Opening this volume at random, one is liable to find a contribution from William Ellery Channing, while one of John Calvin’s prayers adorns the facing page. Endowed by Their Creator: A Collection of Historic American Military Prayers, 1774-Present (First Principles Press, 2013) can be a bit of a lottery.
The book originated as an appendix to a court brief arguing that the Virginia Military Institute ought to be allowed to retain its custom of offering prayer before each meal. In the professional military opinion of leading commanders throughout American history, prayer is an essential element of military life. Furthermore, reports the book’s introduction, a massive study of World War II veterans found that “prayer was selected most frequently as the soldier’s source of combat motivation”—more frequently than the desire not to “let the other men down” or to “finish the job in order to get home again.” And indeed, the volume’s historical and sociological case for military prayer is highly compelling, as are many of the prayers.
But far more troubling is the book’s theological understanding of what prayer actually is. Citing with apparent approval George Patton’s demand for soldiers to rely on “Religion, Prayer, or God,” the volume seems unclear on the distinction between civic religion and the real deal. Should military forces be praying? Absolutely. But to Whom should they be praying? As an anonymous postscript (the editor’s?) at the end of Endowed by Their Creator argues, “Prayer must be offered in Jesus’ name, and under His authority, and all other prayers are false, ineffectual, and worthless.” This is slightly exaggerated (the Lord’s Prayer doesn’t end in Jesus’ name). Rather, prayer must be offered to the Triune God. Endowed’s explicitly Trinitarian prayers, drawing on millennia of Christian piety, are by far the best it has to offer. Just don’t tell Channing that.
Part sermon, part memoir, and occasionally just a Christian trashing the nonsense of nihilistic thinking as only a skilled novelist can, Death By Living: Life Is Meant to Be Spent (Thomas Nelson, 2013) is N.D. Wilson’s latest gesture toward a vision of Christianity and culture.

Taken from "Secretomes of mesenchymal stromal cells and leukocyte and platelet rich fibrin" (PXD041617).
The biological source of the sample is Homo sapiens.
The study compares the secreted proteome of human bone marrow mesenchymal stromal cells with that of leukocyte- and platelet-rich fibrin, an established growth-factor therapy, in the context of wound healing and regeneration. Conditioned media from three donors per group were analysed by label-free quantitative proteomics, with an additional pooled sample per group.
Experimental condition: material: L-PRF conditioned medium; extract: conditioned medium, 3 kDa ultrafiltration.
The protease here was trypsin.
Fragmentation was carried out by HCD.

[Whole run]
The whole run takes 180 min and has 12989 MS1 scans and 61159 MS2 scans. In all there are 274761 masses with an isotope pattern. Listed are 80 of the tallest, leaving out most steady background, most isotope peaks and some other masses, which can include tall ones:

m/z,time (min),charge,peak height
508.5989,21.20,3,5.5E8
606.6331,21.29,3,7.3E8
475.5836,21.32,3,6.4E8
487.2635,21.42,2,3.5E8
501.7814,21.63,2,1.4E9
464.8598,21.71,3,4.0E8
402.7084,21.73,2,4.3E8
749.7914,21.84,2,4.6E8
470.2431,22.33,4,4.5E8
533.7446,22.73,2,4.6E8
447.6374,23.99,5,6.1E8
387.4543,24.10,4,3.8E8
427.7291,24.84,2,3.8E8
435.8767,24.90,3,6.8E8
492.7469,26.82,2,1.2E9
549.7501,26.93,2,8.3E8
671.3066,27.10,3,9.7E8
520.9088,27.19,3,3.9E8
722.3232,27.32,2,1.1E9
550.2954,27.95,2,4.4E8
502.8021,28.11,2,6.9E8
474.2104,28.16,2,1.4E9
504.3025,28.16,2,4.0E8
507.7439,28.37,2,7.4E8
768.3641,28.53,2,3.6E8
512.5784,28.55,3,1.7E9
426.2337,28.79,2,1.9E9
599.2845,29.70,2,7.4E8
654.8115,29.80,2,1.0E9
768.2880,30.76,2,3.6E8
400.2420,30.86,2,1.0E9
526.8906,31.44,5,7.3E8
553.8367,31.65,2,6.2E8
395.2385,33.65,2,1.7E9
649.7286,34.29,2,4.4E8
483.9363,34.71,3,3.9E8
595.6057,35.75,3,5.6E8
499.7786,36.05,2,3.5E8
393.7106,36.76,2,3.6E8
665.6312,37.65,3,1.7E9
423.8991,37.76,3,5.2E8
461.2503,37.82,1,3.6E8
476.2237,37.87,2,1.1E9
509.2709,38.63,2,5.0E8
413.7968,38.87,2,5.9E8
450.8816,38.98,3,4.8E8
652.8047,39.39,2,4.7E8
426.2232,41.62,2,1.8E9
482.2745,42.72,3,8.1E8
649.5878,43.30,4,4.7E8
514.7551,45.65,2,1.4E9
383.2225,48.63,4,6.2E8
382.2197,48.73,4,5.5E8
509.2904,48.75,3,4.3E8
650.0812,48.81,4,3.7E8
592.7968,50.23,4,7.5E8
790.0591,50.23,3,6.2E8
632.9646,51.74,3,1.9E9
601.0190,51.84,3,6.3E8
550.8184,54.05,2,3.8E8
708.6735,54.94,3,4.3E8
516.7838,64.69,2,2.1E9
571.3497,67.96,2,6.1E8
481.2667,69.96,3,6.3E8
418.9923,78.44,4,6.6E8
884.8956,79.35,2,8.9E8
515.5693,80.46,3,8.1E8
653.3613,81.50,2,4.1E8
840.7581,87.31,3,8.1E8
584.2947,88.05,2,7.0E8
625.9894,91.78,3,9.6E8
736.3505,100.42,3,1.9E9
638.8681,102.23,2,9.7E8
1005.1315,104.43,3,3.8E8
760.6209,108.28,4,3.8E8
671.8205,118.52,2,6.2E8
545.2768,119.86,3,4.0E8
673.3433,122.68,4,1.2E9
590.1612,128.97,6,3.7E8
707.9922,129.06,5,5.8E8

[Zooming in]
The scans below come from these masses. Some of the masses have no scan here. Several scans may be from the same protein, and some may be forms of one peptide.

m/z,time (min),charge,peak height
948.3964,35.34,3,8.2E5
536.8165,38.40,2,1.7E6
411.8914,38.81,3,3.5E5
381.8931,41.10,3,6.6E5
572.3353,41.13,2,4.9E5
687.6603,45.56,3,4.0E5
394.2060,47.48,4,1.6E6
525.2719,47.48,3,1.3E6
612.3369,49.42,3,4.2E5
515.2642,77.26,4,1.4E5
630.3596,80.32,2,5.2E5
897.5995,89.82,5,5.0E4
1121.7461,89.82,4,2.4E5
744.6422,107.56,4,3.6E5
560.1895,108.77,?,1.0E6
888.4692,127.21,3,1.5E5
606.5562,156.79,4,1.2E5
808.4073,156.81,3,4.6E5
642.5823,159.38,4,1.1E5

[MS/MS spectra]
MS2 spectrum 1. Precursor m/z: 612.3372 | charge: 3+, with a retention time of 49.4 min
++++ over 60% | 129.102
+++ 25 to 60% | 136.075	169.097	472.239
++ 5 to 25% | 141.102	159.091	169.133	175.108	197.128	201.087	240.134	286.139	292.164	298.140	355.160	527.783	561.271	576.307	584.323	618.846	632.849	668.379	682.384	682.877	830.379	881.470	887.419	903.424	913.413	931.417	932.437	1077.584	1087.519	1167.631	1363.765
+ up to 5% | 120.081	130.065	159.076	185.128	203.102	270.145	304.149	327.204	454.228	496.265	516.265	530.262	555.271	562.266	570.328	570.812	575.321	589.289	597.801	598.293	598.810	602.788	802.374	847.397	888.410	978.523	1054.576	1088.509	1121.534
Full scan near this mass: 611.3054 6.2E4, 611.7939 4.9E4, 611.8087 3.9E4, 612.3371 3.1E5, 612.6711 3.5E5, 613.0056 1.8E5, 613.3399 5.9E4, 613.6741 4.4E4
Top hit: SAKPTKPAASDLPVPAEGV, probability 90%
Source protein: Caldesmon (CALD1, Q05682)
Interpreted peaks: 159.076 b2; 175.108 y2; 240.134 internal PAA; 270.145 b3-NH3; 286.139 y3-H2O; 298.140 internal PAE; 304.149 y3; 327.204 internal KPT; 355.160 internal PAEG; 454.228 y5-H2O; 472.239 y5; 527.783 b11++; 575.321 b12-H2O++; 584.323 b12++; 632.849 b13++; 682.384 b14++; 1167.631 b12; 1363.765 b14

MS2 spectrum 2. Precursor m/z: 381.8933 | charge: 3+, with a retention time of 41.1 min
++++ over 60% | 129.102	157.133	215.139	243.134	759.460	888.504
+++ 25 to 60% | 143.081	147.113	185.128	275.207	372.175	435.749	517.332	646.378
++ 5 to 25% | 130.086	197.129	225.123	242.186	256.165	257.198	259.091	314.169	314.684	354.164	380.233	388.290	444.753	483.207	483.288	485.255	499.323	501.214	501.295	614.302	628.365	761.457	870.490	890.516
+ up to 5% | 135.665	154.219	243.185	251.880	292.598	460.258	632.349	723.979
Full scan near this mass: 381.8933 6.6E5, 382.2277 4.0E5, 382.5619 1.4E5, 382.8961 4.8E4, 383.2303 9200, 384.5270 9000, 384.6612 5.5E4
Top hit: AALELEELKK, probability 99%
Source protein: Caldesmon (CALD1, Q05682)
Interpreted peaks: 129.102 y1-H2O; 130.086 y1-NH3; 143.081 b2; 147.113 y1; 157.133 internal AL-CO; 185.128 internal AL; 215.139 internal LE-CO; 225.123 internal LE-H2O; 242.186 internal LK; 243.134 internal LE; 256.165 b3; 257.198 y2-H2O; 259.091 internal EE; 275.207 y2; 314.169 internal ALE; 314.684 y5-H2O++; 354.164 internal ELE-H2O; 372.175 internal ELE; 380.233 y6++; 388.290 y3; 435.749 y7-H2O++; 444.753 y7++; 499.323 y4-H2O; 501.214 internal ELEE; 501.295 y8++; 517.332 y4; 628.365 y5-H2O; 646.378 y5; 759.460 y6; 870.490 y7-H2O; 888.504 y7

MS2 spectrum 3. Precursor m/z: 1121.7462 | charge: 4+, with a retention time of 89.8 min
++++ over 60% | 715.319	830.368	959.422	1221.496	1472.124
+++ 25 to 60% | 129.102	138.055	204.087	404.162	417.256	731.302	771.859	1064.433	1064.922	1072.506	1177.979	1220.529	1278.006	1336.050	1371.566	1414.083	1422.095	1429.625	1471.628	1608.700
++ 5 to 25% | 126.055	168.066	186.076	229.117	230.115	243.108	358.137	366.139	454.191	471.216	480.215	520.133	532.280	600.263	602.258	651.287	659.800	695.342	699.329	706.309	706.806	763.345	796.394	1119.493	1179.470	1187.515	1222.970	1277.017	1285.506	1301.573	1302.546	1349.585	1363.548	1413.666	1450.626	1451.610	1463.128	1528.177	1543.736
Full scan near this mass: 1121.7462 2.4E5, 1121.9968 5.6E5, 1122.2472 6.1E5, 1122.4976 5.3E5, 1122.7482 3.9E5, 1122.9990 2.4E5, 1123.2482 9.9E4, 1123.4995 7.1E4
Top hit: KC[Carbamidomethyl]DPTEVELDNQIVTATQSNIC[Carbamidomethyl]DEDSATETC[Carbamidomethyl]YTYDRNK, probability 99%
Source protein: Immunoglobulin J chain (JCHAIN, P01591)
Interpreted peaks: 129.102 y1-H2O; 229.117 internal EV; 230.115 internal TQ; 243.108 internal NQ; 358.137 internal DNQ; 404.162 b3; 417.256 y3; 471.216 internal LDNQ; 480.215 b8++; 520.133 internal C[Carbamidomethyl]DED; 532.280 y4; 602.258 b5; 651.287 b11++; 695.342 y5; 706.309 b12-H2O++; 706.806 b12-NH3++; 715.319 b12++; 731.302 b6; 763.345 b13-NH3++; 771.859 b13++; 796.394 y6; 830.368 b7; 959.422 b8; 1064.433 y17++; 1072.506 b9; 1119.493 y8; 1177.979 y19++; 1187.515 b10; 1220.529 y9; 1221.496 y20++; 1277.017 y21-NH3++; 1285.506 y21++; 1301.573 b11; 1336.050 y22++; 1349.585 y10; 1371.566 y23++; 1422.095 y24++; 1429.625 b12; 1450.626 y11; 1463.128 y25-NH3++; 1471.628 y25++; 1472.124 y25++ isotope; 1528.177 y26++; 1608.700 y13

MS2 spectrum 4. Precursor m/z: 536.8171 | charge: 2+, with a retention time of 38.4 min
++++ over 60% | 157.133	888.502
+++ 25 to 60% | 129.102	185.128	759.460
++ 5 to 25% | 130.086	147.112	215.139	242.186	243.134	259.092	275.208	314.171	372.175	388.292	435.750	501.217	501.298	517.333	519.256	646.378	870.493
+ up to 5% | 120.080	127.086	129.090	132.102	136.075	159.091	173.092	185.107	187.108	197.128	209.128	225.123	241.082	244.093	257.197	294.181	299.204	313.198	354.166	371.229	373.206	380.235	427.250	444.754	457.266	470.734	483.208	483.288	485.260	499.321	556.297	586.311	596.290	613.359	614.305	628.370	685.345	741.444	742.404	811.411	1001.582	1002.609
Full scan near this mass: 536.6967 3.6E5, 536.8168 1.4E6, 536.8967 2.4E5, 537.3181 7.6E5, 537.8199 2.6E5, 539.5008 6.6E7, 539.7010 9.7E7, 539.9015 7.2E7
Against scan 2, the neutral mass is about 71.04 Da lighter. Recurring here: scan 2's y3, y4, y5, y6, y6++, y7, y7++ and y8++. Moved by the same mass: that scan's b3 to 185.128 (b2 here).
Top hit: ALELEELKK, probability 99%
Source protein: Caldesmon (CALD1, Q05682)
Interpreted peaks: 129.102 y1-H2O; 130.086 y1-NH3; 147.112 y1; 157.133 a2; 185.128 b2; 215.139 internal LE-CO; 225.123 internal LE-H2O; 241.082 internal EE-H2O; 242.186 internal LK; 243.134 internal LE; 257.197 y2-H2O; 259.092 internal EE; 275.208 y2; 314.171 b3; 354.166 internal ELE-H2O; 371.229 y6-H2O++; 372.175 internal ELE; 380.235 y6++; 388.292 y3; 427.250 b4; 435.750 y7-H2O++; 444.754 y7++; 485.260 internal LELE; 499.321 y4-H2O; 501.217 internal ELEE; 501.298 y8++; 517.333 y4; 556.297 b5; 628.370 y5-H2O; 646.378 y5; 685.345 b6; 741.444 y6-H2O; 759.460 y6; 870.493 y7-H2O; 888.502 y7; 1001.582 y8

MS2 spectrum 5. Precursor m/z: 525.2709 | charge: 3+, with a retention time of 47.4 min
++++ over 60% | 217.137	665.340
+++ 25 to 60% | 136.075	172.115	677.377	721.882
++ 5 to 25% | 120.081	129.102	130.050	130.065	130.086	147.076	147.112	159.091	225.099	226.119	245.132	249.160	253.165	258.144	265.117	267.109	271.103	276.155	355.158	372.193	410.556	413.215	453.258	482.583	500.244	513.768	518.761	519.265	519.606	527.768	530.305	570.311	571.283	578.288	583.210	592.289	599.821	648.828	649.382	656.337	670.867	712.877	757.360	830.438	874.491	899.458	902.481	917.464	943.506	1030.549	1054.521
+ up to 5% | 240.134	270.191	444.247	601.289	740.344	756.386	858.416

Wilson has elsewhere called stories “catechisms with clothes on.” If so, Death By Living is something of a striptease, as the catechism takes its indicative clothes off to issue some naked imperatives. Be grateful; be generous; live with both hands open. Why? “Living is the same thing as dying. Living well is the same thing as dying for others.” Do you want to grasp as much of the vanity of this world for yourself as you can, or do you want to wear out serving God by serving the people He has placed in your life?
Wilson’s sentences beg to be read out loud. His stories of touring Europe with nine small children are hysterically funny, and the stories of his grandfathers will inspire tears—and courage.
This, Wilson insists, is a spoken world, held in being by the Word of God. Our lives are narrative, too. Imagine writing a novel in real time—because you are. What kind of story is it? Adam had the chance to make his story come out right, by executing God’s wrath on the serpent and then saying, “God, take me instead.” He chose the opposite.
Adam didn’t ask for a serpent. He’d done nothing wrong. But that’s life; paradise wasn’t easy either. In God’s world, the reward for passing one test is a harder test: Life is lived on an ever-increasing scale of difficulty. Like it or not, you are living.